The Japanese general Tomoyuki Yamashita (1885-1946) distinguished himself as the "Tiger of Malaya" during World War II. After the war he surrendered in the Philippines, where he was tried for war crimes and executed by the Allies.
Tomoyuki Yamashita was born on Nov. 8, 1885, in Shikoku, son of a medical doctor, who started the child in a military career. At the military academy he was a year junior to his lifetime rival, Hideki Tojo, and graduated at the head of his class. By 1932, when only 47, he became section chief of military affairs in the War Ministry and was earmarked as an eventual war minister or even premier. He was one of the generals admired by a fanatical group of radical young officers, called the Imperial Way faction, who carried out an abortive coup d'etat on Feb. 26, 1936. Although Yamashita, then a major general, refused to go along with the plot, he came under such a cloud of suspicion that he almost retired but instead took an assignment in Korea. This actually put him in an advantageous position when the China incident of July 1937 broke out, and he distinguished himself in action so well that he was promoted to lieutenant general and placed in charge of North Korea.
Meanwhile, Gen. Tojo, whose control faction had benefited from the Imperial Way faction's demise, again began to fear Yamashita's revived popularity and finally got him transferred to an isolated Manchurian outpost in 1941. But when Japan entered the war against the Allies, Yamashita was placed in charge of the 25th Army and dramatically took Singapore by a surprise attack through Malaya. The British commander, Lt. Gen. Percival, surrendered to him in February 1942, and Yamashita was made a full general.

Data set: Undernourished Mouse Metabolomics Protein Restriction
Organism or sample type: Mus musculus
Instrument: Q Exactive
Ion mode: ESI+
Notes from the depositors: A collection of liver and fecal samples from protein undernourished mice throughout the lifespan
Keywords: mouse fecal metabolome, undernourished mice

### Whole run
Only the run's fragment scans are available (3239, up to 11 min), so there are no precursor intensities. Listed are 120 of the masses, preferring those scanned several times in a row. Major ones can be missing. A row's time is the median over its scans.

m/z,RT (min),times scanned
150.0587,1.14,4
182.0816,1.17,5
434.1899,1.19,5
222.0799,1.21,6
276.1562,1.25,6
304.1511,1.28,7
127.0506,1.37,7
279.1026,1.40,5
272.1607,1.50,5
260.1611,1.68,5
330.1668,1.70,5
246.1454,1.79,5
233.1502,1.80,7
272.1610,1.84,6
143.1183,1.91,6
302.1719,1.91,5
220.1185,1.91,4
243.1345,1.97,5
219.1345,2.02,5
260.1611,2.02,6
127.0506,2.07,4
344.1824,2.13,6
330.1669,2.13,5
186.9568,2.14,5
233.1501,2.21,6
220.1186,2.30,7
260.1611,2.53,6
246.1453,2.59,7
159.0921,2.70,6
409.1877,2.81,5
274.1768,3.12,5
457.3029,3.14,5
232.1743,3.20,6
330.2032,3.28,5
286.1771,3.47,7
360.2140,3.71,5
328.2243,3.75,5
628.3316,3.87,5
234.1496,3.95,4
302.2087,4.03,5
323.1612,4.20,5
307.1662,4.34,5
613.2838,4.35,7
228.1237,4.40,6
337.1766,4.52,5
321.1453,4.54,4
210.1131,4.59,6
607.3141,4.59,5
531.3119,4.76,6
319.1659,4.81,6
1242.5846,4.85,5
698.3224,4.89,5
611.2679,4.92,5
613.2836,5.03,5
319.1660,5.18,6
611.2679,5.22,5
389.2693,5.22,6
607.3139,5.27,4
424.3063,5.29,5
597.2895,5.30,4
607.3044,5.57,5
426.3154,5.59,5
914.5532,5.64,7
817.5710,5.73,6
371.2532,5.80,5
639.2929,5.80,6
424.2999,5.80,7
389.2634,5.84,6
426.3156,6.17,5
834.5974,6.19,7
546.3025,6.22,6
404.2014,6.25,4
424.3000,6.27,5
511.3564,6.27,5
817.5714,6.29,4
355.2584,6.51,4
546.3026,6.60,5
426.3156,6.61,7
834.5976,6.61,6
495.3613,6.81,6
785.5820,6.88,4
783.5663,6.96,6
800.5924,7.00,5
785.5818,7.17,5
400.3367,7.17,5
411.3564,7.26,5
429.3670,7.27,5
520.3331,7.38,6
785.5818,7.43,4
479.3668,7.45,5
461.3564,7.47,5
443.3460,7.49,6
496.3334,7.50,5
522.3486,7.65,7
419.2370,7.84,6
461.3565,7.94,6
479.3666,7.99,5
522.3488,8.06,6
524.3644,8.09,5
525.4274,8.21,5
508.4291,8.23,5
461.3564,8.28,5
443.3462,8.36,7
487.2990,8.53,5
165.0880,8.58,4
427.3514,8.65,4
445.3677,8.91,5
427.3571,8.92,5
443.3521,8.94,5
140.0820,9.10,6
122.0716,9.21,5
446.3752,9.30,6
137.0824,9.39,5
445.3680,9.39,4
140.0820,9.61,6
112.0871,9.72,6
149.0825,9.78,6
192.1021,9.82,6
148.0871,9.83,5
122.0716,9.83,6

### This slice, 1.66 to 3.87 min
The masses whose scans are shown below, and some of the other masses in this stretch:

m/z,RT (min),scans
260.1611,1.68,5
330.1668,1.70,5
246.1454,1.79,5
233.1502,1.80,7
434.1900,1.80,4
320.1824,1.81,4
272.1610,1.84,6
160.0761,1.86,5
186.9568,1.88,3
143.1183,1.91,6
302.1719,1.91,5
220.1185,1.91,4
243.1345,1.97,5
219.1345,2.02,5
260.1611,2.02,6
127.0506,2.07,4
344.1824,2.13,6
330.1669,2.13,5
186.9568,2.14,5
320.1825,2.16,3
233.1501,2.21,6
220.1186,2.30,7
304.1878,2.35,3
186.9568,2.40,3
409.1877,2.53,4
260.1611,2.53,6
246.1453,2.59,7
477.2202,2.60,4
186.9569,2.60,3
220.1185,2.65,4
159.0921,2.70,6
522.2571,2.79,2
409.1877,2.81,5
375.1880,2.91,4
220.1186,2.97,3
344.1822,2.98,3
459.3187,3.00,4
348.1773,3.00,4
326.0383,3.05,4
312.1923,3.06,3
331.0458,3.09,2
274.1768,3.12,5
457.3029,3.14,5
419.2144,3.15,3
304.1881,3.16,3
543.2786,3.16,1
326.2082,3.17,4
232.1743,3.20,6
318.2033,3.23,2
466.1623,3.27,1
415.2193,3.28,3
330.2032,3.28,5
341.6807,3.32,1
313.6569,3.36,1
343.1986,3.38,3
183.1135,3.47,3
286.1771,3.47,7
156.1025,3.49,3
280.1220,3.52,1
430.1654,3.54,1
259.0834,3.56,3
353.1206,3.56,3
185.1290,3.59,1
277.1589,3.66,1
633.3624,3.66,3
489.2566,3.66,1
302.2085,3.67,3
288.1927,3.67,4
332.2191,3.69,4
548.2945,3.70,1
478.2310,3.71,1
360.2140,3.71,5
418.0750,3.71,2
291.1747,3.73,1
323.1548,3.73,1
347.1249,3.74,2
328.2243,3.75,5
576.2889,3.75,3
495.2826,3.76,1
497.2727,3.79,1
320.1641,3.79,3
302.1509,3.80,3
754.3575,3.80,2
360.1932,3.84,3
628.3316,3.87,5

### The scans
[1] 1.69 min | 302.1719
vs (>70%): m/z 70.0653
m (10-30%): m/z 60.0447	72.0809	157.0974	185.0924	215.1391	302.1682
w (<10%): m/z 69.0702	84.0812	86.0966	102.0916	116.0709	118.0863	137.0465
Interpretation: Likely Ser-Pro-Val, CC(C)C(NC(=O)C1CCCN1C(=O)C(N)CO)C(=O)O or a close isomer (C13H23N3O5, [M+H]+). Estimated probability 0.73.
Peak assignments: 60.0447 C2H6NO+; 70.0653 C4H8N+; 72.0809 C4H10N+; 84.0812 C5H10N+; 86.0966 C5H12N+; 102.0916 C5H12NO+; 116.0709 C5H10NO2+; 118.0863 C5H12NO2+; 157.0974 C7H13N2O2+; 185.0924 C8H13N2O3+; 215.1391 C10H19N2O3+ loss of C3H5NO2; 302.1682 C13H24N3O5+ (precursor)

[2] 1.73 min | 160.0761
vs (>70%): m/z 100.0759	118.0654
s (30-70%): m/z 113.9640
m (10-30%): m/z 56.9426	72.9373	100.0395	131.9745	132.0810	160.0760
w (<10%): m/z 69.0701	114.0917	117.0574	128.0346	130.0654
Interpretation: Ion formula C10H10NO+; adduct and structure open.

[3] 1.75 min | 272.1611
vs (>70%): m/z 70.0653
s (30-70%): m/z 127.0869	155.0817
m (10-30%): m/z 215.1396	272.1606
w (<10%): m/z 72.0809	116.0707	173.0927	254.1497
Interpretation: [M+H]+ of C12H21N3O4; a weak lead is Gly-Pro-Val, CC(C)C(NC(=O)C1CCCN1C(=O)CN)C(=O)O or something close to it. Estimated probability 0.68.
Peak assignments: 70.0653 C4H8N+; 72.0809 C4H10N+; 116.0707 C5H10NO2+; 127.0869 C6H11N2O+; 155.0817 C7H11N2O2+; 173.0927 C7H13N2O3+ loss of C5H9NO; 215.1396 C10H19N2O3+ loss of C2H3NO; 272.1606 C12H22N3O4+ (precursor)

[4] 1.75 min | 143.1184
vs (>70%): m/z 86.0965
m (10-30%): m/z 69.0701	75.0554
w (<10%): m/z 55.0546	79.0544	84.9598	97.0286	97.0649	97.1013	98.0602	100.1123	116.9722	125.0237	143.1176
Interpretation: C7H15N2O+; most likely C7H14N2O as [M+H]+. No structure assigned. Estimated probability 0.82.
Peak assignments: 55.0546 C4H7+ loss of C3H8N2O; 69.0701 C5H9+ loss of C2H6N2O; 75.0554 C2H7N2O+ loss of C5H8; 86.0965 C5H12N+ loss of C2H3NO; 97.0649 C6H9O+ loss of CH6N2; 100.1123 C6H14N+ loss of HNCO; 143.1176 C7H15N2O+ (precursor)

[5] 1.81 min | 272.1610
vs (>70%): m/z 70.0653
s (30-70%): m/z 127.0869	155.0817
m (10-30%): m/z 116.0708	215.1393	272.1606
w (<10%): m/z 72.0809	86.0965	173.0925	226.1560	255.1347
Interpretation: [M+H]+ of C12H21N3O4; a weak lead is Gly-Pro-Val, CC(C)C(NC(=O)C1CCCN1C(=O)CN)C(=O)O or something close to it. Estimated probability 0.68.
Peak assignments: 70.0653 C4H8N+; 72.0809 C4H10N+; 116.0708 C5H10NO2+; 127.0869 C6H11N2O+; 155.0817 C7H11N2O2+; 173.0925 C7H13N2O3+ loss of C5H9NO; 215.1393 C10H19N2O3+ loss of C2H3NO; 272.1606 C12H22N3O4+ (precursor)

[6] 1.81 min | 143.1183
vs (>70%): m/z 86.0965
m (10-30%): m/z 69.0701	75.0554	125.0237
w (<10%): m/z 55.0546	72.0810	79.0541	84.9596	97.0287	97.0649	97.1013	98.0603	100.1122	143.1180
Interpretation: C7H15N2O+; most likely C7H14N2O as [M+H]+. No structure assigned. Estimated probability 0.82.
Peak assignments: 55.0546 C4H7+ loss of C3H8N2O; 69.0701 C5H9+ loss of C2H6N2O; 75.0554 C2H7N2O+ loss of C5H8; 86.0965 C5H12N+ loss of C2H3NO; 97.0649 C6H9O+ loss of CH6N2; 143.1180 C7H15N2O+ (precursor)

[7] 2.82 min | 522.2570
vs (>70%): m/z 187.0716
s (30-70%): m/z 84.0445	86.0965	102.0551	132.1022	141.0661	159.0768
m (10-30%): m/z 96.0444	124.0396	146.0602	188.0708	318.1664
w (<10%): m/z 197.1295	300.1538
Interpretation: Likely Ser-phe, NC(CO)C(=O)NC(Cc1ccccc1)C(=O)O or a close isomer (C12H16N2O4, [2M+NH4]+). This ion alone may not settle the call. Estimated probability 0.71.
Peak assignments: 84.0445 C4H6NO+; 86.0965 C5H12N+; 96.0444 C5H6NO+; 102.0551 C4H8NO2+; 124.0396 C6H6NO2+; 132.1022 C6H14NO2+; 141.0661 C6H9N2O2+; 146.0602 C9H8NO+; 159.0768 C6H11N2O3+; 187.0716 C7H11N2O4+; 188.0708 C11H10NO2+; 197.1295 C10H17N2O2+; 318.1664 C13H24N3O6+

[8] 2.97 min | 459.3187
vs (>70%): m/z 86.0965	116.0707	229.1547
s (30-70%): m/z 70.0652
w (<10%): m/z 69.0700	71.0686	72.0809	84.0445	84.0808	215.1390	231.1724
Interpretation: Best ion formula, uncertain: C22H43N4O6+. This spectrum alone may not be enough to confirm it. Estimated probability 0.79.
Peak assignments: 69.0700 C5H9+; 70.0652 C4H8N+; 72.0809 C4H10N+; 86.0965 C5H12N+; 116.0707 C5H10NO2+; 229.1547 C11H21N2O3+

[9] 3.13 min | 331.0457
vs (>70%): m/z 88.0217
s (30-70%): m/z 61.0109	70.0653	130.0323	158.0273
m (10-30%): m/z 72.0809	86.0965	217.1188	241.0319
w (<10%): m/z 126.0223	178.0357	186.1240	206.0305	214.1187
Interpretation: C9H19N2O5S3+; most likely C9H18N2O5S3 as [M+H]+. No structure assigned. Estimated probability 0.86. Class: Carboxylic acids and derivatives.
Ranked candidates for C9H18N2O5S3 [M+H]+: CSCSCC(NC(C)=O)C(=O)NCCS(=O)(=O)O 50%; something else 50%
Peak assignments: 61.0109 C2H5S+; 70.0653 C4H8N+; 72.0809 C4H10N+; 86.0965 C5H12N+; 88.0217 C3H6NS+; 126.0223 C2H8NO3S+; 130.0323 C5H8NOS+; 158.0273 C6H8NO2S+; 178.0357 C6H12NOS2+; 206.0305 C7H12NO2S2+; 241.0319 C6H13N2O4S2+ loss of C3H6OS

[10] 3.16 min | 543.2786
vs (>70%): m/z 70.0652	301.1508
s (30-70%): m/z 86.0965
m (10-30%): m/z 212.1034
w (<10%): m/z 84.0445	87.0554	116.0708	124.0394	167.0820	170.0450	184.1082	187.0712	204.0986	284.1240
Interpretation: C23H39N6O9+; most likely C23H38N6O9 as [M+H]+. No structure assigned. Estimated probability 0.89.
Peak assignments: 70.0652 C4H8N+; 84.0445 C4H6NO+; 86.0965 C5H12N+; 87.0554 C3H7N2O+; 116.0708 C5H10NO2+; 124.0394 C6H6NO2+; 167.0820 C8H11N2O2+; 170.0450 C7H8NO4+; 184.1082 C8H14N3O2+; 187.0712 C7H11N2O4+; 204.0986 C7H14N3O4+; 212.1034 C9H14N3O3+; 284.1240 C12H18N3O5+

Jealous of Yamashita's fame, Tojo quickly transferred him to the quiet Manchurian border until October 1944, when Yamashita took full command of all the Imperial forces in the Philippines, as the Allies relentlessly moved in. On Sept. 2, 1945, he surrendered his sword at Bagio to the representatives of the Allied forces, among whom was Gen. Percival. By direction of Gen. Douglas MacArthur, Yamashita was almost immediately put on trial as the one responsible for the last-minute wild massacres by Japanese troops in Manila, establishing a principle of responsibility the implications of which frightened a number of American officers. Yamashita was hanged on Feb. 23, 1946.
Gen. Yamashita is remembered in Japan as a military leader whose personal career was victimized by that very factionalism in the military that had so much to do with dragging Japan into the euphoria of war and the humiliation and suffering of defeat. His honorary pen name was Hobun.
An intimate picture of Yamashita, based on an account by his chief of staff and on notes by American Army psychiatrists, is in the book by his defense lawyer, Adolf F. Reel, The Case of General Yamashita (1949), although most of the book is concerned with the trial and its implications. Another biography, focusing on the Malayan campaign but also relating his life, is in Arthur Swinson, Four Samurai (1968), one of whom is Yamashita; it contains the most up-to-date bibliography. A more detailed account of the Malayan campaign is by the pro-Tojo former colonel Masanobu Tsuji, Singapore: The Japanese Version, edited by H. V. Howe and translated by Margaret E. Lake (1960).
Hoyt, Edwin Palmer, Three military leaders: Heihachiro Togo, Isoroku Yamamoto, Tomoyuki Yamashita, Tokyo; New York: Kodansha International, 1993.